people within Somalia itself, across regional and clan lines.
As part of a wide-ranging corporate social responsibility programme
financed by 5% of its annual profits, the company funds the main
hospital in Mogadishu and is a major donor to healthcare programmes
throughout the Horn of Africa. At the height of last year's drought,
Dahabshiil donated over US$200,000 to the relief effort and called for
other businesses to follow suit. The firm contributes to infrastructure
projects and makes regular donations of cash and equipment to schools
and universities throughout the region.
Mr Duale believes that alongside business growth it is imperative that
Somalis have access to a good education. He said: "There are now ten
universities in Hargeisa and an increasing number of young people are
choosing to pursue further education within the Somali regions instead
of leaving. It is vital that we, alongside the international community,
continue to make strenuous efforts in education as it will play a vital
role in the development of a sustainable economy."
It is increasingly recognised that the Somali youth represent a great
challenge both in the diaspora and in the region itself. The
international community has already stepped-up its efforts to engage
disenfranchised young Somalis in the UK, Mogadishu and elsewhere, with
part-government funded organisations such as the London Somali Youth
Forum playing a particularly active role.
Referring to recent actions of a Minnesota bank in the US, which stopped
money transfers to Somalia in fear of prosecution under US anti-terror
laws, Mr Duale expressed his concern for those who rely heavily on
remittances to survive.
He said: "Annual remittances to the Somali region are greater than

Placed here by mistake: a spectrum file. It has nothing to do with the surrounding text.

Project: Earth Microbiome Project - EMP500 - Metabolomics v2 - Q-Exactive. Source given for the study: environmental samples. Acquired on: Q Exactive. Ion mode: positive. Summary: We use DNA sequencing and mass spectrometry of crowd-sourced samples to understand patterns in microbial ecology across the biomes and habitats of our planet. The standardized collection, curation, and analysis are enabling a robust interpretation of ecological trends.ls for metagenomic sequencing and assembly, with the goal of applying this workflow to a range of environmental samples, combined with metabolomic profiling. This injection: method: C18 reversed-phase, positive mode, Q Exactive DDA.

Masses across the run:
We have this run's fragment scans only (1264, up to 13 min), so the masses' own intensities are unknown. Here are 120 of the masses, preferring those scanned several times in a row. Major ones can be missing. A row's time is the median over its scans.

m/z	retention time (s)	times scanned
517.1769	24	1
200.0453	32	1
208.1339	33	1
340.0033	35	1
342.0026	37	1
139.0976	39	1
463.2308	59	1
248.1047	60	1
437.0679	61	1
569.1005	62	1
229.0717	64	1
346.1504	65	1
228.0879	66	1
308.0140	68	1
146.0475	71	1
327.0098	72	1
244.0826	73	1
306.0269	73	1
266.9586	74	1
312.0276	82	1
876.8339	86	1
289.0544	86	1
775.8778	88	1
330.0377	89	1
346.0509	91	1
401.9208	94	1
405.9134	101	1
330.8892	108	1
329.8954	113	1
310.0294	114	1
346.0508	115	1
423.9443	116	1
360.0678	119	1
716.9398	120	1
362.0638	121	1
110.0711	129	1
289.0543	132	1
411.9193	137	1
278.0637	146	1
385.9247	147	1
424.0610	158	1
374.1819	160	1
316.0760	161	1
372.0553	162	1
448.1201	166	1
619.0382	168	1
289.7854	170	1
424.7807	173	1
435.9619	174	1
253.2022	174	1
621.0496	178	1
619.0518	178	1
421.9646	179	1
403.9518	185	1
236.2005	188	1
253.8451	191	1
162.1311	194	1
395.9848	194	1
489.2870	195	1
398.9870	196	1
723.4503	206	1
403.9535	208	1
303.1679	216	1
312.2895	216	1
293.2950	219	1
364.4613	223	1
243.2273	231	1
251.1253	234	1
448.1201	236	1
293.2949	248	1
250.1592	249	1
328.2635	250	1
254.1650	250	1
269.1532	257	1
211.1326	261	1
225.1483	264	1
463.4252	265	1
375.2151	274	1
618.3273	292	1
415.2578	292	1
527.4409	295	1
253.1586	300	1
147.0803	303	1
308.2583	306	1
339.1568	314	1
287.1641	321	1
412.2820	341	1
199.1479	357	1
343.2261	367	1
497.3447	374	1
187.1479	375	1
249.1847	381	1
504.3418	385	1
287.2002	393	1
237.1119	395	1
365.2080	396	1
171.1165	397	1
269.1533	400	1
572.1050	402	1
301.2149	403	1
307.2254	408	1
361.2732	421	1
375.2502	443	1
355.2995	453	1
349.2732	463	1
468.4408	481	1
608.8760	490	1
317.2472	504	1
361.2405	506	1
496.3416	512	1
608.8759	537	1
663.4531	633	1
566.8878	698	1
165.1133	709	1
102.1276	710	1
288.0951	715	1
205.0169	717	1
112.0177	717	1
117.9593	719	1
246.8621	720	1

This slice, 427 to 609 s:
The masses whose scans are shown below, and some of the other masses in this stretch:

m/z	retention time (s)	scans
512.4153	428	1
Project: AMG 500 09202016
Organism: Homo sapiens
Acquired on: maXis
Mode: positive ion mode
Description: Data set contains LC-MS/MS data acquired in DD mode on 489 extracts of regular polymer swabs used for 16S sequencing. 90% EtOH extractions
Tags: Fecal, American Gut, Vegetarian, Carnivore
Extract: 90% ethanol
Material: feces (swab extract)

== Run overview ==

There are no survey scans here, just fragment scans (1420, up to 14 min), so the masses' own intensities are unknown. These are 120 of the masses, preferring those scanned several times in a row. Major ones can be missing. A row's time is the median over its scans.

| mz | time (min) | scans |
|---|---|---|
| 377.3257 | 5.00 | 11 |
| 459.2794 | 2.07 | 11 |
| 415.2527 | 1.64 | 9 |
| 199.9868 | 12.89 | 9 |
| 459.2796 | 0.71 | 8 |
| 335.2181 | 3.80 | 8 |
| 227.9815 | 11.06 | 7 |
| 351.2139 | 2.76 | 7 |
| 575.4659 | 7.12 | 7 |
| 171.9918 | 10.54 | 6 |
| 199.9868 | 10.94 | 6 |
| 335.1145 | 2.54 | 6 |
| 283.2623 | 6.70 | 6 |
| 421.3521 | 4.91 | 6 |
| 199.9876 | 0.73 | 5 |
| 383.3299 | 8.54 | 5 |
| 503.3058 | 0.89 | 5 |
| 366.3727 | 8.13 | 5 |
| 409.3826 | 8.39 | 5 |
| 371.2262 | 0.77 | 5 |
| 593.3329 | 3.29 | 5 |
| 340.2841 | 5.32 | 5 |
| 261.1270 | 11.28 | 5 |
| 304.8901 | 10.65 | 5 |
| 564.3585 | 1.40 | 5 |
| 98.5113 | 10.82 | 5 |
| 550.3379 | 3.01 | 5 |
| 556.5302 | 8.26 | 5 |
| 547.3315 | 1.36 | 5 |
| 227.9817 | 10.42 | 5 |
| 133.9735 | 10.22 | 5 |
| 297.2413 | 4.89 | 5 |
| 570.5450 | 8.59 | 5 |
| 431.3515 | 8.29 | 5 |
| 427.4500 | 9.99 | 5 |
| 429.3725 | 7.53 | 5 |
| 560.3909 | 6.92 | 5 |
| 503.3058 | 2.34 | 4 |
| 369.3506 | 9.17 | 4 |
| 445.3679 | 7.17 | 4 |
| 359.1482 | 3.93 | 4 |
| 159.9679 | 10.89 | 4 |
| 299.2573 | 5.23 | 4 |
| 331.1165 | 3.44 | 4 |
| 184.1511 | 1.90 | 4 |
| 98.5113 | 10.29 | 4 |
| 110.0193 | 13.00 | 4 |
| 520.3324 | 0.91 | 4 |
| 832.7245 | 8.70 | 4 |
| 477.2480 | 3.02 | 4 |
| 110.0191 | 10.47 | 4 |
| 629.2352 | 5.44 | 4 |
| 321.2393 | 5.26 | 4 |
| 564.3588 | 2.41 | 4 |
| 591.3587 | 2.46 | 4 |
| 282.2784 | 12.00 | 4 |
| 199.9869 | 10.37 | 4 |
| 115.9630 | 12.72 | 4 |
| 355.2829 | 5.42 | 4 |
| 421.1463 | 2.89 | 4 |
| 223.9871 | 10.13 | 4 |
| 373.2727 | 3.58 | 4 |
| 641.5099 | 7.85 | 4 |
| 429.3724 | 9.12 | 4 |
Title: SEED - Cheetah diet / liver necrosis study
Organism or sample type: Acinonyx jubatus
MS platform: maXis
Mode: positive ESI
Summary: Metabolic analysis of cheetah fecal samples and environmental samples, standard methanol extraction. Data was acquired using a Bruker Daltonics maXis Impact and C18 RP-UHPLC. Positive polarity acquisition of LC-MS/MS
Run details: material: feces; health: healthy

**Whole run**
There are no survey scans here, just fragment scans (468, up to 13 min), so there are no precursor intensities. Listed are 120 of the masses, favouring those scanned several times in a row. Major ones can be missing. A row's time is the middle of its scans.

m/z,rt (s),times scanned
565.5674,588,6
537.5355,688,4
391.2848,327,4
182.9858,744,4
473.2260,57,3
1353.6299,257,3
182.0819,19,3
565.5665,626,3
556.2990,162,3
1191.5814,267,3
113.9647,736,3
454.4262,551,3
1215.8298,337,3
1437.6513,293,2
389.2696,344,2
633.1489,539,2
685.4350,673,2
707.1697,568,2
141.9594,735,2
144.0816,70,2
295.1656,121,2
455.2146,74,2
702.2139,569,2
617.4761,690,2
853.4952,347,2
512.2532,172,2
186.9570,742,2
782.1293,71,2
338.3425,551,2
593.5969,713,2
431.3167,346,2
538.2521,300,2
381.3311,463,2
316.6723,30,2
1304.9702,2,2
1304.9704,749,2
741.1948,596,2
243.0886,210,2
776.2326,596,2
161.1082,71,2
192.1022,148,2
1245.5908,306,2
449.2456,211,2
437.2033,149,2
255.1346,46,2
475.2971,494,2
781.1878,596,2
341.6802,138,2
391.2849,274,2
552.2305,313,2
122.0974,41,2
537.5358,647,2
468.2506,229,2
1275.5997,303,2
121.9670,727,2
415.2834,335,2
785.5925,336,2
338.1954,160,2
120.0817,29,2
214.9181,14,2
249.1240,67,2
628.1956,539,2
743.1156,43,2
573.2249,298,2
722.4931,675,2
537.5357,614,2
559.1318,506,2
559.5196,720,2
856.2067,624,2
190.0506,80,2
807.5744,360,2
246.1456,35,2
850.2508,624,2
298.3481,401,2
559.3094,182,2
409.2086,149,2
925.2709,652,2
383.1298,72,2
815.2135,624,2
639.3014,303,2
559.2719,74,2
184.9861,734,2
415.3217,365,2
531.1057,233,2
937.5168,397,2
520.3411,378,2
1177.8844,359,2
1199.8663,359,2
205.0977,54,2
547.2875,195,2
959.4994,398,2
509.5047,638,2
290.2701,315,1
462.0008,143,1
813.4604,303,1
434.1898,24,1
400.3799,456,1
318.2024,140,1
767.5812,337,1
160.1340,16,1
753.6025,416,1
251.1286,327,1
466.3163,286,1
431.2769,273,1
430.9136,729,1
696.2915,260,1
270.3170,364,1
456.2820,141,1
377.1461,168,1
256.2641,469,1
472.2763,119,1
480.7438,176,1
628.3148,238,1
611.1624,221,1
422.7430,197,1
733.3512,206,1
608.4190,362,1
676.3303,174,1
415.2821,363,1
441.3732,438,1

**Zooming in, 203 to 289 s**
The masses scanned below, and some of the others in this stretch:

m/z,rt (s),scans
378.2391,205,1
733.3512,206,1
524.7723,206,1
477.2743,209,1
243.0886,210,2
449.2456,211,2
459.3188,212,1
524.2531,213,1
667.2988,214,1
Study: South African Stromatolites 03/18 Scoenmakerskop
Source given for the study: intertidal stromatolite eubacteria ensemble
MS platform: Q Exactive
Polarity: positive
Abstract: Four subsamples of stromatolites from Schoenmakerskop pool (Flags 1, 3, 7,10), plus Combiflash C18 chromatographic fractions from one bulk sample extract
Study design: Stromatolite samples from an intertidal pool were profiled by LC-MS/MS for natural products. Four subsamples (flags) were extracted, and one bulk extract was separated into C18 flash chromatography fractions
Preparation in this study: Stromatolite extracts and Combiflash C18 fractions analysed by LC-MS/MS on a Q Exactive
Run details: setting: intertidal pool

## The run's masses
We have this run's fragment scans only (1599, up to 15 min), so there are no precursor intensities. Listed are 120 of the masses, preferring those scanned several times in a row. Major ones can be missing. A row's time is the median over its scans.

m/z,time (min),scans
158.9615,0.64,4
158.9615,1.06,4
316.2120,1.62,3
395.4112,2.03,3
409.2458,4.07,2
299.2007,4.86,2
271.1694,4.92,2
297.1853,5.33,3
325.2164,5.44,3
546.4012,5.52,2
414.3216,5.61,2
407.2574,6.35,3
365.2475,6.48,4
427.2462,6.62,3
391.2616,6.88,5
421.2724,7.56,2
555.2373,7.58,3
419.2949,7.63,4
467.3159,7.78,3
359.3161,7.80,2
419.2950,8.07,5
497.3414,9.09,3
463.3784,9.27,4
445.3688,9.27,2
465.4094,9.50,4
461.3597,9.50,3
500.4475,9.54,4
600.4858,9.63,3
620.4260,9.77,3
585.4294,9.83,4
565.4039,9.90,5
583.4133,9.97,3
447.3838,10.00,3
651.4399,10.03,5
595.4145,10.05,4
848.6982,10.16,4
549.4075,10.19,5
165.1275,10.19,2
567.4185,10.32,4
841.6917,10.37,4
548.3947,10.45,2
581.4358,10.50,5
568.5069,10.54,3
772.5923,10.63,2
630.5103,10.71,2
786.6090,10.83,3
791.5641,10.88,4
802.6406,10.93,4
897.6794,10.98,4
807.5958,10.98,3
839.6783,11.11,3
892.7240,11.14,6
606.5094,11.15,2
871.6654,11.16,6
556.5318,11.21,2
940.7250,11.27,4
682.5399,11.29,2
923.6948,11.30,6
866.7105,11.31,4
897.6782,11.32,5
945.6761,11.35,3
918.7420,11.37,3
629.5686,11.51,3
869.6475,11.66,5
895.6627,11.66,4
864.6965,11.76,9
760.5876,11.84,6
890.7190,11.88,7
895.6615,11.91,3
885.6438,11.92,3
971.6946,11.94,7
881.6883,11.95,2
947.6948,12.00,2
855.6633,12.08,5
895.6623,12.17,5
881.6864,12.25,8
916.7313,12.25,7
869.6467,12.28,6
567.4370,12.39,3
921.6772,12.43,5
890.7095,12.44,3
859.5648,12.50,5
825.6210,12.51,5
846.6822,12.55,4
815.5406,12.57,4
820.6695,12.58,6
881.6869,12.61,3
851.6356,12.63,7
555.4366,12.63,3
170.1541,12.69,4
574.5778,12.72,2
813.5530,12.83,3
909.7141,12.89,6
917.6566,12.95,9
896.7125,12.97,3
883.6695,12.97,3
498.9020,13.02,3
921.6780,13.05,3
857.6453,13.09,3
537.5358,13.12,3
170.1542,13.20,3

funding from international aid. The flow of financial and human
resources between the diaspora and the domestic population is crucial
to sustained development, and the international community should not
obstruct the efforts of Somalis to help themselves, whether it's by
sending money or by travelling to and from the region."
Following the global media's recent focus on the international impact of
piracy and terrorism, Mr Duale was keen to highlight the effect on
day-to-day business in the region itself.
"The threat of piracy and insurgent groups translate to increased
business costs, such as insurance, shipping and internal security for
firms trying to operate in these areas. Greater stability and
continuity in the Somali government is a prerequisite to any long term
solution. The conference must lay the foundations for this, as
businesses are currently at the mercy of the government's constantly
changing nature and its lack of effective authority."
Looking ahead, Mr Duale believes that to secure a brighter future for
all Somalis it is imperative the international community help to build
better infrastructure - citing roads and hospitals as necessary sources
of investment. He also believes that Somalia would benefit from greater
UN involvement, including closer collaboration with the private sector
and greater investment from Turkey, the Middle East and other members
of The Arab League.
Mr Duale also welcomed the recent aid from international donors, but
said further humanitarian support is still required.